The centres for Gnawa music are Marrakesh, Tangier, Rabat, Casablanca, Fez and Essaouira, which is in the southwest of Morocco where the Gnaoua World Music Festival is held annually. The Gnawa of Marrakesh hold their annual festival at the sanctuary of Moulay Brahim in the Atlas Mountains and around the sanctuary of Moulay Abdullah bin Tsain in the village of Tamesloht, between Marrakesh and the town of Amizmiz. The festivals take place in connection with the birthday of the Prophet.

The Gnawa of Khamlia hold their annual festival in August at the village of Khamlia in Erg Chebbi.[5]

Finally there is also a special tribe inside Gnawa called Ganga. The Ganga are of Amazigh or Chleuh origin and typically speak Tashelhait, and are found in Haha between Essaouira and Agadir and in the Sous Valley around towns like Agadir and Taroudant. They do not play the guimbri but only focus on the dance known as kouyou, playing krakeb and the large drums called tebel or ganga, which is also part of the procession of the regular gnawa ceremony.

See also[edit]


  1. ^ "UNESCO - Decision of the Intergovernmental Committee: 14.COM 10.B.26". Retrieved 2020-05-29.
  2. ^ Amraoui, Ahmed El. "Gnawa music: From slavery to prominence". Retrieved 2020-05-29.
  3. ^ Sinclair, Mandy. "A Brief History Of Gnaoua Music In Morocco". Culture Trip. Retrieved 2020-04-22.
  4. ^ "Yobadi, friendship through Music". ArcGIS StoryMaps. Retrieved 2020-05-29.
  5. ^ "Les Gnaouas - Histoire et Culture | Holidway Maroc". Holidway (in French). 2017-02-28. Retrieved 2020-04-22.

General references[edit]

Further reading[edit]

  • Bernasek, L & Burger, H. S. (2008) Imazighen!: Beauty and Artisanship in Berber Life, Peabody Museum Press
  • Courtney-Clarke, M & Brooks, G. (1996) Imazighen: The Vanishing Traditions of Berber Women, Thames & Hudson Ltd, London, UK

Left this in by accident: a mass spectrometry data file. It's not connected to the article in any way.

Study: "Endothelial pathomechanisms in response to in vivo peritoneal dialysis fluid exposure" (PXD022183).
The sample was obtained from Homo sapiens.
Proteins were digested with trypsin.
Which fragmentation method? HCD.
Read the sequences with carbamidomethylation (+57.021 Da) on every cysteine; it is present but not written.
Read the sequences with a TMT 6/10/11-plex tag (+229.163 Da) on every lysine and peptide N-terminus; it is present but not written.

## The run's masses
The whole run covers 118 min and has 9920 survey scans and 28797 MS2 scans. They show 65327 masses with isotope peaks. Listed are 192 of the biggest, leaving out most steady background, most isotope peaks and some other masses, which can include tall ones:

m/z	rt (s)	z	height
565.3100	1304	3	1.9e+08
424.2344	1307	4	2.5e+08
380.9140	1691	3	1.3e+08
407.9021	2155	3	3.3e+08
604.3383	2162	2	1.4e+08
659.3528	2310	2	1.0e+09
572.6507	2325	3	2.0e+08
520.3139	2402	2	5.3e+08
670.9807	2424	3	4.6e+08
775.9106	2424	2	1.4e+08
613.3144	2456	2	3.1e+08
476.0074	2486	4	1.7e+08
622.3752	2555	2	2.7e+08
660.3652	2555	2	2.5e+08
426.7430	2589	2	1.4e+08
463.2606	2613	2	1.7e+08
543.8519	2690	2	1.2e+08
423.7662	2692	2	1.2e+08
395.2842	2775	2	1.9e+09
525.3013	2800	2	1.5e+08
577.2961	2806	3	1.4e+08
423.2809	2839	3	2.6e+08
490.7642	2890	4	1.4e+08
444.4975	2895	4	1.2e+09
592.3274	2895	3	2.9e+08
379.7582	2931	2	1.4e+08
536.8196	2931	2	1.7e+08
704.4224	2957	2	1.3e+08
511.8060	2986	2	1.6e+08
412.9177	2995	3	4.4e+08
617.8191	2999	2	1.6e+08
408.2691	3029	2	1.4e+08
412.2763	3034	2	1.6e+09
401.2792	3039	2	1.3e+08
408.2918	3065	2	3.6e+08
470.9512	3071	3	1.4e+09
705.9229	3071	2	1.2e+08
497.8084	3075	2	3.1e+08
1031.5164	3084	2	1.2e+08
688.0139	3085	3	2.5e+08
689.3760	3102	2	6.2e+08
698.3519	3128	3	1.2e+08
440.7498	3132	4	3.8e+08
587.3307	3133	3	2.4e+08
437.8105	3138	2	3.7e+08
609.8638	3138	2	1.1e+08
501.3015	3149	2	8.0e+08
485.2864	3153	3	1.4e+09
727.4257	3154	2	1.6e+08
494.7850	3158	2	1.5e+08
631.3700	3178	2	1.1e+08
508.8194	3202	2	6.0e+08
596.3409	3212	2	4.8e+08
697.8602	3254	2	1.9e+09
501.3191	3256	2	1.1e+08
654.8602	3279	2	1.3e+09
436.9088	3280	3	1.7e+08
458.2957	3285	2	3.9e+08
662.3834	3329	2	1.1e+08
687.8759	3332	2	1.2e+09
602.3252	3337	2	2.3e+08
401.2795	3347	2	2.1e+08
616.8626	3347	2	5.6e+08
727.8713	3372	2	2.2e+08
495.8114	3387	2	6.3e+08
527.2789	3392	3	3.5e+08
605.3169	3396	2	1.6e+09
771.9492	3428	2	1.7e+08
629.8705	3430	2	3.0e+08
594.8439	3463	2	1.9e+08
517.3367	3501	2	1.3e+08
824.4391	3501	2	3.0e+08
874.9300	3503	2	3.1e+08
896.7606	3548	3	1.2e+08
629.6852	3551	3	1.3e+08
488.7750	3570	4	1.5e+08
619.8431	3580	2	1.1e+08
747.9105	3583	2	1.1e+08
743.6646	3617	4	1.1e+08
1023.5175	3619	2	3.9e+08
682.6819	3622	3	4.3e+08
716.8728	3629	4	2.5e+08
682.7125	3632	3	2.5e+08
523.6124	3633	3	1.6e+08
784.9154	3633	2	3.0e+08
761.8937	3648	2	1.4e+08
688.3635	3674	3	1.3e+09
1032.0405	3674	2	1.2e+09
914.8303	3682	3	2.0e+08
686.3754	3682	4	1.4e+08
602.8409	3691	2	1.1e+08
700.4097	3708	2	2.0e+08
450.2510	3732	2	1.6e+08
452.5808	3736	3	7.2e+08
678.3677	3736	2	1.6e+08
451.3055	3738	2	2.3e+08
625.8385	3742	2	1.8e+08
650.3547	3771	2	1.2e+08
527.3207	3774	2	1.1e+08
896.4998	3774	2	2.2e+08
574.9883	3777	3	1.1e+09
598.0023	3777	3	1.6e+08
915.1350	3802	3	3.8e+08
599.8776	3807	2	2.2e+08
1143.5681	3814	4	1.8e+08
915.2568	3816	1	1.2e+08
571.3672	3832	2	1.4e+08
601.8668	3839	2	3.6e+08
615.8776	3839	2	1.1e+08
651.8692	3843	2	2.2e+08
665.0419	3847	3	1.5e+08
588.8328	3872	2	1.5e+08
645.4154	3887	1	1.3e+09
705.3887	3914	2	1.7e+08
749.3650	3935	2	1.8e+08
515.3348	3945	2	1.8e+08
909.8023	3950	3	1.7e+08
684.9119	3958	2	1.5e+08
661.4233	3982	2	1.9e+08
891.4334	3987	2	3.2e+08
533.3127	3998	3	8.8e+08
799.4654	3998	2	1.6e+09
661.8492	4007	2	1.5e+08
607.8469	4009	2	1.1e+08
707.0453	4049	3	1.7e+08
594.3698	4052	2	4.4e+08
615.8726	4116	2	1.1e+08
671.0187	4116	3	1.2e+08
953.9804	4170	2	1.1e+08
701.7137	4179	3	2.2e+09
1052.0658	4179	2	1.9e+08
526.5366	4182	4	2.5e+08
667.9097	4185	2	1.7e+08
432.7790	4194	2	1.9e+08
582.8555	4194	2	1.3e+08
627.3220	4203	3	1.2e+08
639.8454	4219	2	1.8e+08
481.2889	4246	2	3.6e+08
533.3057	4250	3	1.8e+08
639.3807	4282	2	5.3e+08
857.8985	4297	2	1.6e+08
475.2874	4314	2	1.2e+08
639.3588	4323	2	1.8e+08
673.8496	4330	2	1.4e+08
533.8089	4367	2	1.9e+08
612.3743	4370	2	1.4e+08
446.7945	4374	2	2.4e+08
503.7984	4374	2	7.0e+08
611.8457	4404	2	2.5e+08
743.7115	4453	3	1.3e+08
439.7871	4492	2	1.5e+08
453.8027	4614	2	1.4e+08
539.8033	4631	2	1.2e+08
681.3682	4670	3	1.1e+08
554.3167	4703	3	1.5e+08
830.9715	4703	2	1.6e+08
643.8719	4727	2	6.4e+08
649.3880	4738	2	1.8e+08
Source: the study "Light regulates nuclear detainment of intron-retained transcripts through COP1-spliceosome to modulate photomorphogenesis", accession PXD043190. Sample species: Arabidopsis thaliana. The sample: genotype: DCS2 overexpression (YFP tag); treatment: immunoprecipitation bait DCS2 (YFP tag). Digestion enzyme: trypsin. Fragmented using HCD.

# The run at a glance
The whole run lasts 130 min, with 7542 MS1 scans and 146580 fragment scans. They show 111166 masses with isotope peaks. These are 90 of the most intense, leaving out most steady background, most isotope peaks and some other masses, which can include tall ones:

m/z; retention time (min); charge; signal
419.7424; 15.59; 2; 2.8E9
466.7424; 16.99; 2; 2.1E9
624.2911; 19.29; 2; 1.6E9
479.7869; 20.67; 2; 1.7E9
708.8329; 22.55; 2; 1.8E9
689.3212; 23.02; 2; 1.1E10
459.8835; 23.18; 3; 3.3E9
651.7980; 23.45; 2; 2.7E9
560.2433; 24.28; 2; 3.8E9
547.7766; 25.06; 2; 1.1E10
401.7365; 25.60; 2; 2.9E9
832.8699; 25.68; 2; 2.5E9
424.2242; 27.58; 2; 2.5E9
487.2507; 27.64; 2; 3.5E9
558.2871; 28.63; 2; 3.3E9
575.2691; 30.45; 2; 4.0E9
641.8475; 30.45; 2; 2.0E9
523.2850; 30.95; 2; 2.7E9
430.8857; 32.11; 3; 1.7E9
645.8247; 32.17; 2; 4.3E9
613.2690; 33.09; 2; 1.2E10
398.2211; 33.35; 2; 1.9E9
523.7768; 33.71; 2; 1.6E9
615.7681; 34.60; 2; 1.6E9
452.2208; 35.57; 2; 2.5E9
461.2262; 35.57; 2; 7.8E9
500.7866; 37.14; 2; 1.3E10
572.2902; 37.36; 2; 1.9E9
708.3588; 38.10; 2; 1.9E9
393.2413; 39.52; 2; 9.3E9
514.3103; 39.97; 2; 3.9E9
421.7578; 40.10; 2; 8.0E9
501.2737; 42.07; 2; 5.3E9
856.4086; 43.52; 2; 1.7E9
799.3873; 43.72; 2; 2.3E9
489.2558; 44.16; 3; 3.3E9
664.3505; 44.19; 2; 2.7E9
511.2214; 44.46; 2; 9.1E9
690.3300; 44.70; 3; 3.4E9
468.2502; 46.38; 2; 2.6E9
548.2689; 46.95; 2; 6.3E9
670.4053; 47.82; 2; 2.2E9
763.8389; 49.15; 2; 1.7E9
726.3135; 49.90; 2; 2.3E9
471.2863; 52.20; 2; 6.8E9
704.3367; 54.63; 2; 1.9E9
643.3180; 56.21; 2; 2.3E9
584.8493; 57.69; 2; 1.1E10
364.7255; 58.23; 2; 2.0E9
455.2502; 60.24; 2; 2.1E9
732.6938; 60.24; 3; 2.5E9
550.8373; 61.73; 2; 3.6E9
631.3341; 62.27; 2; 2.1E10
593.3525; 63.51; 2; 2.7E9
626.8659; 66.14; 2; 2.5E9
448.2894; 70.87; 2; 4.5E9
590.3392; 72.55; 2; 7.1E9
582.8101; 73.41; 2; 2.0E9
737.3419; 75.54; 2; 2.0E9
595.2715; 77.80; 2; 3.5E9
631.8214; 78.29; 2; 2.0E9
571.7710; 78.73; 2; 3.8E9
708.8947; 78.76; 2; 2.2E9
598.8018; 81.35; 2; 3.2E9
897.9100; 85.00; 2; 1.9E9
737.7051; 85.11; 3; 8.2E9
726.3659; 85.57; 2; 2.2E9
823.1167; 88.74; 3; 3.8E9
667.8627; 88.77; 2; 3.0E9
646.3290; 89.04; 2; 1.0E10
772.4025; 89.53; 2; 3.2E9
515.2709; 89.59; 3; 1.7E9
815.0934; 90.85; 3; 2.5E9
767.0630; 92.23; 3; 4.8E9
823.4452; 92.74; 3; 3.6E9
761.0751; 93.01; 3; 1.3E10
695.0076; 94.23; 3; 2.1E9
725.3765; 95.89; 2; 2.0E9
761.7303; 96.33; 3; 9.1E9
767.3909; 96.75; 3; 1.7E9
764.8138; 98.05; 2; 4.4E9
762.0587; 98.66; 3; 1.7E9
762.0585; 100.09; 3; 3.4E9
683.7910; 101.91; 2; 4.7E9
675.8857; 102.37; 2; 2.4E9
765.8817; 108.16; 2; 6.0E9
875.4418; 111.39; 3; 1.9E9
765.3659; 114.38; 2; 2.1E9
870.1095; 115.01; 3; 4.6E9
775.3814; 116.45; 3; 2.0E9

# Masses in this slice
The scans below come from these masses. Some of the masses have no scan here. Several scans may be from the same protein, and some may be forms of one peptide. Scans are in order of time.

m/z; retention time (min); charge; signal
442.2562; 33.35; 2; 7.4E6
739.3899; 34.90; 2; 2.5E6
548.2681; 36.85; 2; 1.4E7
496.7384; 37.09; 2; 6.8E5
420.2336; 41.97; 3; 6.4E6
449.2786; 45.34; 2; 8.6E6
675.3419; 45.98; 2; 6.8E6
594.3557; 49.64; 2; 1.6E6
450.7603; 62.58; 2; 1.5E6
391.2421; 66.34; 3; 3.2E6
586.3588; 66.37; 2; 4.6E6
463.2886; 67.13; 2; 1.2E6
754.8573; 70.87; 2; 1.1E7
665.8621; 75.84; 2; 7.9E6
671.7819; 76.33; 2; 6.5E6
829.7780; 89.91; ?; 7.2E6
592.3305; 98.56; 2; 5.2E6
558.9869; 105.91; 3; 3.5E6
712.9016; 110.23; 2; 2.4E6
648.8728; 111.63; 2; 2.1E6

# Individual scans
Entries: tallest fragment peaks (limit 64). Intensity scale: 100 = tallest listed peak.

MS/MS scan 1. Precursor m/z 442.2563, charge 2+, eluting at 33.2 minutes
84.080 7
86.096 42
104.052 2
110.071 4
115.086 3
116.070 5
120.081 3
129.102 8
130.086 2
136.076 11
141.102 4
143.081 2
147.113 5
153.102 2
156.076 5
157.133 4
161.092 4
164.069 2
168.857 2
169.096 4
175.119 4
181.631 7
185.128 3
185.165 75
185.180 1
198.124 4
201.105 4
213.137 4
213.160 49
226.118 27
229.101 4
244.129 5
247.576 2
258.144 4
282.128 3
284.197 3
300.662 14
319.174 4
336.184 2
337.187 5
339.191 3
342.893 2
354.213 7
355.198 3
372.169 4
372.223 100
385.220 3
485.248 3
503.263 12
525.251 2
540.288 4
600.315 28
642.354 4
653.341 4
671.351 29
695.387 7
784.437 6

• El-Ghissassi, H. (2006) Regard sur Le Laroc de Mohamed VI, Michel Lafon
  • Ennaji, M (2005) Multilingualism, Cultural Identity and Education in Morocco, Springer, New York, USA
  • Harris, W. (2003) Morocco that Was, Eland Books, London, UK
  • Hart, D.M. (2000) Tribe and Society in Rural Morocco, Frank Cass Publishers
  • Howe, M (2005) Morocco: The Islamist Awakening and Other Challenges, University of Oxford Press, New York, USA
  • Hoffman, K.E. (2008) We Share Walls: Language, Land, and Gender in Berber Morocco, Wiley-Blackwell
  • Maxwell, G (2000) Lords of the Atlas, Weidenfeld & Nicolson Illustrated
  • Maxwell, G (2002) Lords of the Atlas: The Rise and Fall of the House of Glaoua 1893–1956, The Lyons Press
  • McKissack, F. & McKissack, P. (1995) The Royal Kingdoms of Ghana, Mali, and Songhay: Life in Medieval Africa, Henry Holt and Co. LLC
  • Pennell, C.R. (2003) Morocco: From Empire to Independence, OneWorld Publications
  • Pennel, C.R. (2001) Morocco since 1830: A History, NYU Press, USA
  • Porch, D (1983) The Conquest of Morocco - The Bizarre History of France's Last Great Colonial Adventure, the Long Struggle to Subdue a Medieval Kingdom By Intrigue and Force of Arms 1903–1914, Knopf
  • Porch, D, 2nd Ed (2005) The Conquest of the Sahara, Ferrar, Straus & Giroux
  • Rogerson, B & Lavington, S Edited by (2004) Marrakech, The Red City: The City through Writers' Eyes, Sickle Moon Books

External links[edit]